With each new season of Curb Your Enthusiasm comes the concern that the hijinks of creator/writer/star Larry David may eventually tip over into out-of-touch cringe, as the series is so deeply rooted in a kind of upper-class myopia. And yet, true to his alter ego in the show, David somehow comes out largely unscathed, with the 10th season making light of such topics as sexual harassment, white supremacy, and cancer without ever going for the cheap shots you’d expect. One would be forgiven for balking at the mere presence of Harvey Weinstein references and MAGA hats, subjects that had seemingly lost all comic potential well before January’s airing of the season’s opener. But Curb Your Enthusiasm’s success has always been powered by conscious agitation, making absurd the rituals and discourses du jour, then generating high-wire screwball comedy in the unraveling of decorum. Key to this carnivalesque spectacle is the way in which the 10th season’s elaborate plot—a long-game of petty vengeance in which Larry becomes a coffee shop entrepreneur just to humiliate “Mocha Joe,” the competitor whose scones he doesn’t like—treats no character as a moral compass, and certainly not Larry himself. They’re all just working their own grifts. Carson Lund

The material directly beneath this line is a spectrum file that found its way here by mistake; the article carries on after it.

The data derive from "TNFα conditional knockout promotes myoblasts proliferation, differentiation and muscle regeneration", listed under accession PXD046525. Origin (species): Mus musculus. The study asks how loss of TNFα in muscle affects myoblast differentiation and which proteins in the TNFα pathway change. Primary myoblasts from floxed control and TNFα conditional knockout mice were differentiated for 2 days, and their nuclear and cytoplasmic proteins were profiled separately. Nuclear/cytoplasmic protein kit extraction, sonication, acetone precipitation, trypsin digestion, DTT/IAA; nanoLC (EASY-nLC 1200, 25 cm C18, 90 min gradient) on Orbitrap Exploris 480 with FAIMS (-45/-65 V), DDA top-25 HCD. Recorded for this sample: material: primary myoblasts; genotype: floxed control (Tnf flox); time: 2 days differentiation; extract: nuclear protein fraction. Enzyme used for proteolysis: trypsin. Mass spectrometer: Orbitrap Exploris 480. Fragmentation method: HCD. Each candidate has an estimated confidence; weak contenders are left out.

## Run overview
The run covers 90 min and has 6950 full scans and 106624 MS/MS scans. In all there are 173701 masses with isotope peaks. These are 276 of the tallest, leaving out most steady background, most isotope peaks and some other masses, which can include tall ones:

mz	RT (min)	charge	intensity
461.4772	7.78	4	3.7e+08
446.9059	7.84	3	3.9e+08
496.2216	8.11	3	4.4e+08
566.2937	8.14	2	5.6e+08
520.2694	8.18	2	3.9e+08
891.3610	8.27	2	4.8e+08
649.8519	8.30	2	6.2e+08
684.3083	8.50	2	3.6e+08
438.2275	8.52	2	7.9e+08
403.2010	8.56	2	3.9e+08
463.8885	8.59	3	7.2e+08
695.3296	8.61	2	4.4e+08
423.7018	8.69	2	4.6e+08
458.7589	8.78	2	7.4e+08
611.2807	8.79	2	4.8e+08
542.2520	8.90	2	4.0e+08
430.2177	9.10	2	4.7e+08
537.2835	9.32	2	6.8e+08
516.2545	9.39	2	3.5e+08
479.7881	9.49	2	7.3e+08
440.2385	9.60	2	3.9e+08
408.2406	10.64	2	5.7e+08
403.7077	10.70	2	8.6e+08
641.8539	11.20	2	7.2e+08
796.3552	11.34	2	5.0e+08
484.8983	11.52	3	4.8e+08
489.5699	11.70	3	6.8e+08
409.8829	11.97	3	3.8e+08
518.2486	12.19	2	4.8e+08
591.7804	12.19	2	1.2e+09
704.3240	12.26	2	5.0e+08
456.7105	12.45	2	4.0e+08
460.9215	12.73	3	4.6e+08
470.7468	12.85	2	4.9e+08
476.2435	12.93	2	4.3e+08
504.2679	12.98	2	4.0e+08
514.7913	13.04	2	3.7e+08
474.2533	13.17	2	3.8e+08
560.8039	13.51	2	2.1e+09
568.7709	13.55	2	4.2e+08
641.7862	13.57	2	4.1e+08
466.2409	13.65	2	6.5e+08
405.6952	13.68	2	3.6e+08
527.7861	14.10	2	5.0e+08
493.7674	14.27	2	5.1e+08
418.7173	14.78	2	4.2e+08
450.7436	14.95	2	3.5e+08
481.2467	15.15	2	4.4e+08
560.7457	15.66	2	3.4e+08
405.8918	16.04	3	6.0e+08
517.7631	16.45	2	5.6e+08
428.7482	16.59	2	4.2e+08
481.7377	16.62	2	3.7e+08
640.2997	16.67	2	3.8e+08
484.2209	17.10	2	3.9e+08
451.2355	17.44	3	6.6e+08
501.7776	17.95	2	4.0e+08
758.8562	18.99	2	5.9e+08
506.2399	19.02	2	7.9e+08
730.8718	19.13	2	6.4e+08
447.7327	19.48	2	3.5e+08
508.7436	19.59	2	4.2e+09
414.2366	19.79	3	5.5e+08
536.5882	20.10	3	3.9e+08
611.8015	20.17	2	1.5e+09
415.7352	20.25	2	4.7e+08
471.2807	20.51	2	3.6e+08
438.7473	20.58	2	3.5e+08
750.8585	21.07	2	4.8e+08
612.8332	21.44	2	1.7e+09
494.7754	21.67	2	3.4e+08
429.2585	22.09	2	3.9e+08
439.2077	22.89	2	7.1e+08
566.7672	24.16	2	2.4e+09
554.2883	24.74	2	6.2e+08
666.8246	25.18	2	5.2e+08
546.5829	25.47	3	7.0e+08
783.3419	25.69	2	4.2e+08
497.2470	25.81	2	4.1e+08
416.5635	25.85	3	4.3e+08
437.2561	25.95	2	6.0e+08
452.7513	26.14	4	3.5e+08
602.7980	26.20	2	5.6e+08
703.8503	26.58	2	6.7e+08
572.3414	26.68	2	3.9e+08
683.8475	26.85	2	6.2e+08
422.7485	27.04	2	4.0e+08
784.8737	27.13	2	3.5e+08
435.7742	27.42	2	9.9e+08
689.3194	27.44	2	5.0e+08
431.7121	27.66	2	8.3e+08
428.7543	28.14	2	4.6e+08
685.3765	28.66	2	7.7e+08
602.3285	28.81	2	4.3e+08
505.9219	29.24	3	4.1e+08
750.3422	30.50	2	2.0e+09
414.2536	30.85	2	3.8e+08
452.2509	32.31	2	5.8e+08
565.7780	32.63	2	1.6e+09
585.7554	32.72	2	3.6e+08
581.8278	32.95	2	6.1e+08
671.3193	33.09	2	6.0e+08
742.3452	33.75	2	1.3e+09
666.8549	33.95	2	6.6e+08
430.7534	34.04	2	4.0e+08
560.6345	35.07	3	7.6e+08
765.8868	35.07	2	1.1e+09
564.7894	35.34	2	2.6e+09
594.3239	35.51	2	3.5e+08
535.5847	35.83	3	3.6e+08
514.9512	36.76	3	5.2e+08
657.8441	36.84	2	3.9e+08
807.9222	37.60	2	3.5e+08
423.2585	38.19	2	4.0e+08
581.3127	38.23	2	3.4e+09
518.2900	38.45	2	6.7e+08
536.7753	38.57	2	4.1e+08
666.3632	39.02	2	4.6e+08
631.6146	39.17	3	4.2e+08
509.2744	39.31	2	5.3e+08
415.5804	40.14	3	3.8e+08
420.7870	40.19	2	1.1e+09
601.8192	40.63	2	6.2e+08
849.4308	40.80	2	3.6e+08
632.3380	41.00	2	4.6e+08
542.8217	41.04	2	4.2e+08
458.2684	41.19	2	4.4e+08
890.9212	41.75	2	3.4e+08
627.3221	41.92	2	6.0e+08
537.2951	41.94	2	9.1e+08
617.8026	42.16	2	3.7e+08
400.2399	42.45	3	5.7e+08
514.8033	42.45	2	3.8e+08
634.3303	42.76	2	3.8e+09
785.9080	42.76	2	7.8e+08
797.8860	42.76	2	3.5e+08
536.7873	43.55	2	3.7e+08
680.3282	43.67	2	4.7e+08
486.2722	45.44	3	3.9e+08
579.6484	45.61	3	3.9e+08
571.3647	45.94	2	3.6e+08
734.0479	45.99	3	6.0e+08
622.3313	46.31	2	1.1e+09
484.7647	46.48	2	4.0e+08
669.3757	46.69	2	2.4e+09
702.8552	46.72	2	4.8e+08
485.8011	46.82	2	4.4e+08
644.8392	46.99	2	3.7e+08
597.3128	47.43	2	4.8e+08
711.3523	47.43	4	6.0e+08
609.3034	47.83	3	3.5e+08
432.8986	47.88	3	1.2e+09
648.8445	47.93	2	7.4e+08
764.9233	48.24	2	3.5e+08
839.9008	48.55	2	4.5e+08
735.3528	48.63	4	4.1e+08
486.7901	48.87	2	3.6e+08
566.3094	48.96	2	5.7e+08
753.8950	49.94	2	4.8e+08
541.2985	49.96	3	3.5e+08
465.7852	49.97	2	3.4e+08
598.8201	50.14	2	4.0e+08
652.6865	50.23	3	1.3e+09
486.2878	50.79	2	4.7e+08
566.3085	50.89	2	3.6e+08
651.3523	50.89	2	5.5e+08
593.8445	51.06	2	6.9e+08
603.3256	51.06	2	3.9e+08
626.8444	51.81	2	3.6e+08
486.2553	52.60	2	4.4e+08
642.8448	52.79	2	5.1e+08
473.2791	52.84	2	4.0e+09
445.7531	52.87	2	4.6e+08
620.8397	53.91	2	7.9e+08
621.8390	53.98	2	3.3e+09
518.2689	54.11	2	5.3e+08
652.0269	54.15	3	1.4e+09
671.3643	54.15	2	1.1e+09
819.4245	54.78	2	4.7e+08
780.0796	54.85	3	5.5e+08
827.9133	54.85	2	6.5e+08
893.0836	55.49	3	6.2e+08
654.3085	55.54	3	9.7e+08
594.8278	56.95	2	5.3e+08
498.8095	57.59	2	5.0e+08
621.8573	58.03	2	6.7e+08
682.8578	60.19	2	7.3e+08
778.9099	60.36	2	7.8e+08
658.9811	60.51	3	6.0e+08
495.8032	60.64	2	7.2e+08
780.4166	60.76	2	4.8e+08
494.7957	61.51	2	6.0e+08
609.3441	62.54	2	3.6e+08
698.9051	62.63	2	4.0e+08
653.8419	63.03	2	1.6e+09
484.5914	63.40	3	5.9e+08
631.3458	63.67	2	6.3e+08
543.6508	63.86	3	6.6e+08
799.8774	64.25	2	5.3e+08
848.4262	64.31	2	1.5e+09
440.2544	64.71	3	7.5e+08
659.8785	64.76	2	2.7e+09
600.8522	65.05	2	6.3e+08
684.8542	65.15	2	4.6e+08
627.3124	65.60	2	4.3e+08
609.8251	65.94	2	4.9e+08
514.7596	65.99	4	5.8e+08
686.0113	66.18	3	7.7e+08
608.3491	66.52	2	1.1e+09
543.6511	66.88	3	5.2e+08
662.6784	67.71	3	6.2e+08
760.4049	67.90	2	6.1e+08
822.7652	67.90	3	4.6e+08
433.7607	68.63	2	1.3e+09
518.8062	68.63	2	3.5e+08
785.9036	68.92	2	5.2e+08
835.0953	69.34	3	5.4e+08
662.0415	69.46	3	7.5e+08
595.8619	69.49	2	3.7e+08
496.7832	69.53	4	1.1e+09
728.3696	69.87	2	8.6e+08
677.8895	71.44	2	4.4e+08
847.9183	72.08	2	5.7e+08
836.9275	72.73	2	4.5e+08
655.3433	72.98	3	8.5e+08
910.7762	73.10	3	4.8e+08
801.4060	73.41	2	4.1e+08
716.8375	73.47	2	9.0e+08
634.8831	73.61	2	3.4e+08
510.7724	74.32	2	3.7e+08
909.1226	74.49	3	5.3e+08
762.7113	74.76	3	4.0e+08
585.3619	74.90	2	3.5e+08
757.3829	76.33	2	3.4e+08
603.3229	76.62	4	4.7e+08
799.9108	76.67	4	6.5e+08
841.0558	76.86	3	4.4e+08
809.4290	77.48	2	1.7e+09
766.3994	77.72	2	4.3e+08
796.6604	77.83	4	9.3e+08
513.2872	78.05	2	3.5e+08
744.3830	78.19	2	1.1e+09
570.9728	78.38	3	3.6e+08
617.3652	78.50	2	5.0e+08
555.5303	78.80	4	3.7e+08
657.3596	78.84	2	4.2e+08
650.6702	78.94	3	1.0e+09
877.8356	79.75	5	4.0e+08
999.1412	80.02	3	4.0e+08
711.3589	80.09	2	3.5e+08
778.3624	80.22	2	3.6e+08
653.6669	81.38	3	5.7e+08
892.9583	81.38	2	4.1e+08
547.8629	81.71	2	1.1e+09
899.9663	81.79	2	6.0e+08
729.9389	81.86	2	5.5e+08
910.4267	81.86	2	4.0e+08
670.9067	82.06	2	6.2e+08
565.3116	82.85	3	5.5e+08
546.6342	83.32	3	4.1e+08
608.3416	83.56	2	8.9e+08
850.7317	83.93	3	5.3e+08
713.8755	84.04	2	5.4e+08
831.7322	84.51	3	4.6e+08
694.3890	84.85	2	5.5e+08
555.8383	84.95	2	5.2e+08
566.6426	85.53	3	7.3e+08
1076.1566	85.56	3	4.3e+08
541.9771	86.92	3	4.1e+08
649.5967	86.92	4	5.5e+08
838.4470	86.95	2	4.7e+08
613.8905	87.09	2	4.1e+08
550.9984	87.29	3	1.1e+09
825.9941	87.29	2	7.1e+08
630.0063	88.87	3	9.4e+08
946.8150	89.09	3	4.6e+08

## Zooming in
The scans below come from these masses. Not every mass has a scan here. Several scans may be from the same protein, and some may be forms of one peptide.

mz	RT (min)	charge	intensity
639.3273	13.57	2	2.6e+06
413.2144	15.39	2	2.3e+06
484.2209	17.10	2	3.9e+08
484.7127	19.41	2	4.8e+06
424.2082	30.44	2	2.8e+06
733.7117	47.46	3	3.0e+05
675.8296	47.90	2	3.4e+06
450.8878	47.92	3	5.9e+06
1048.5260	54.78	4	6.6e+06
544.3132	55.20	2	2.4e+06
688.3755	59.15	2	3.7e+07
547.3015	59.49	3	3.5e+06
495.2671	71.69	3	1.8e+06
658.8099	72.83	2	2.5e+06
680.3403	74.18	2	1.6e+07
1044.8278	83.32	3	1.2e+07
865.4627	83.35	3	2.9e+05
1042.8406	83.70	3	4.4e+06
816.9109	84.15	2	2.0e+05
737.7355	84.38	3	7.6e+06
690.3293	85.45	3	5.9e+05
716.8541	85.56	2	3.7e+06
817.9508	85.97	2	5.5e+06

21. Corporate

This dark satire of life in middle management at a giant, soulless corporation never quite reached beyond a cult following, but creators Matt Ingebretson, Jake Weisman, and Pat Bishop stuck to their hilariously bleak vision all the way through the third and final season. Unlike in The Office, where the employees at Dunder Mifflin built a makeshift family while doing their mind-numbing jobs, everyone at Hampton DeVille is miserable and connections among co-workers are just a fleeting way to distract from the emptiness of existence. Even as that sense of futility expanded outward in the show’s final episodes, Comedy Central’s Corporate remained bitingly funny and even weirdly hopeful in its nihilistic attitude. If nothing matters, then there’s no reason not to indulge whatever weird whim comes to mind. The main characters, played by Ingebretson and Weisman, will never leave their jobs and will never achieve anything meaningful, but at least they can approach their existential despair with a laugh. Bell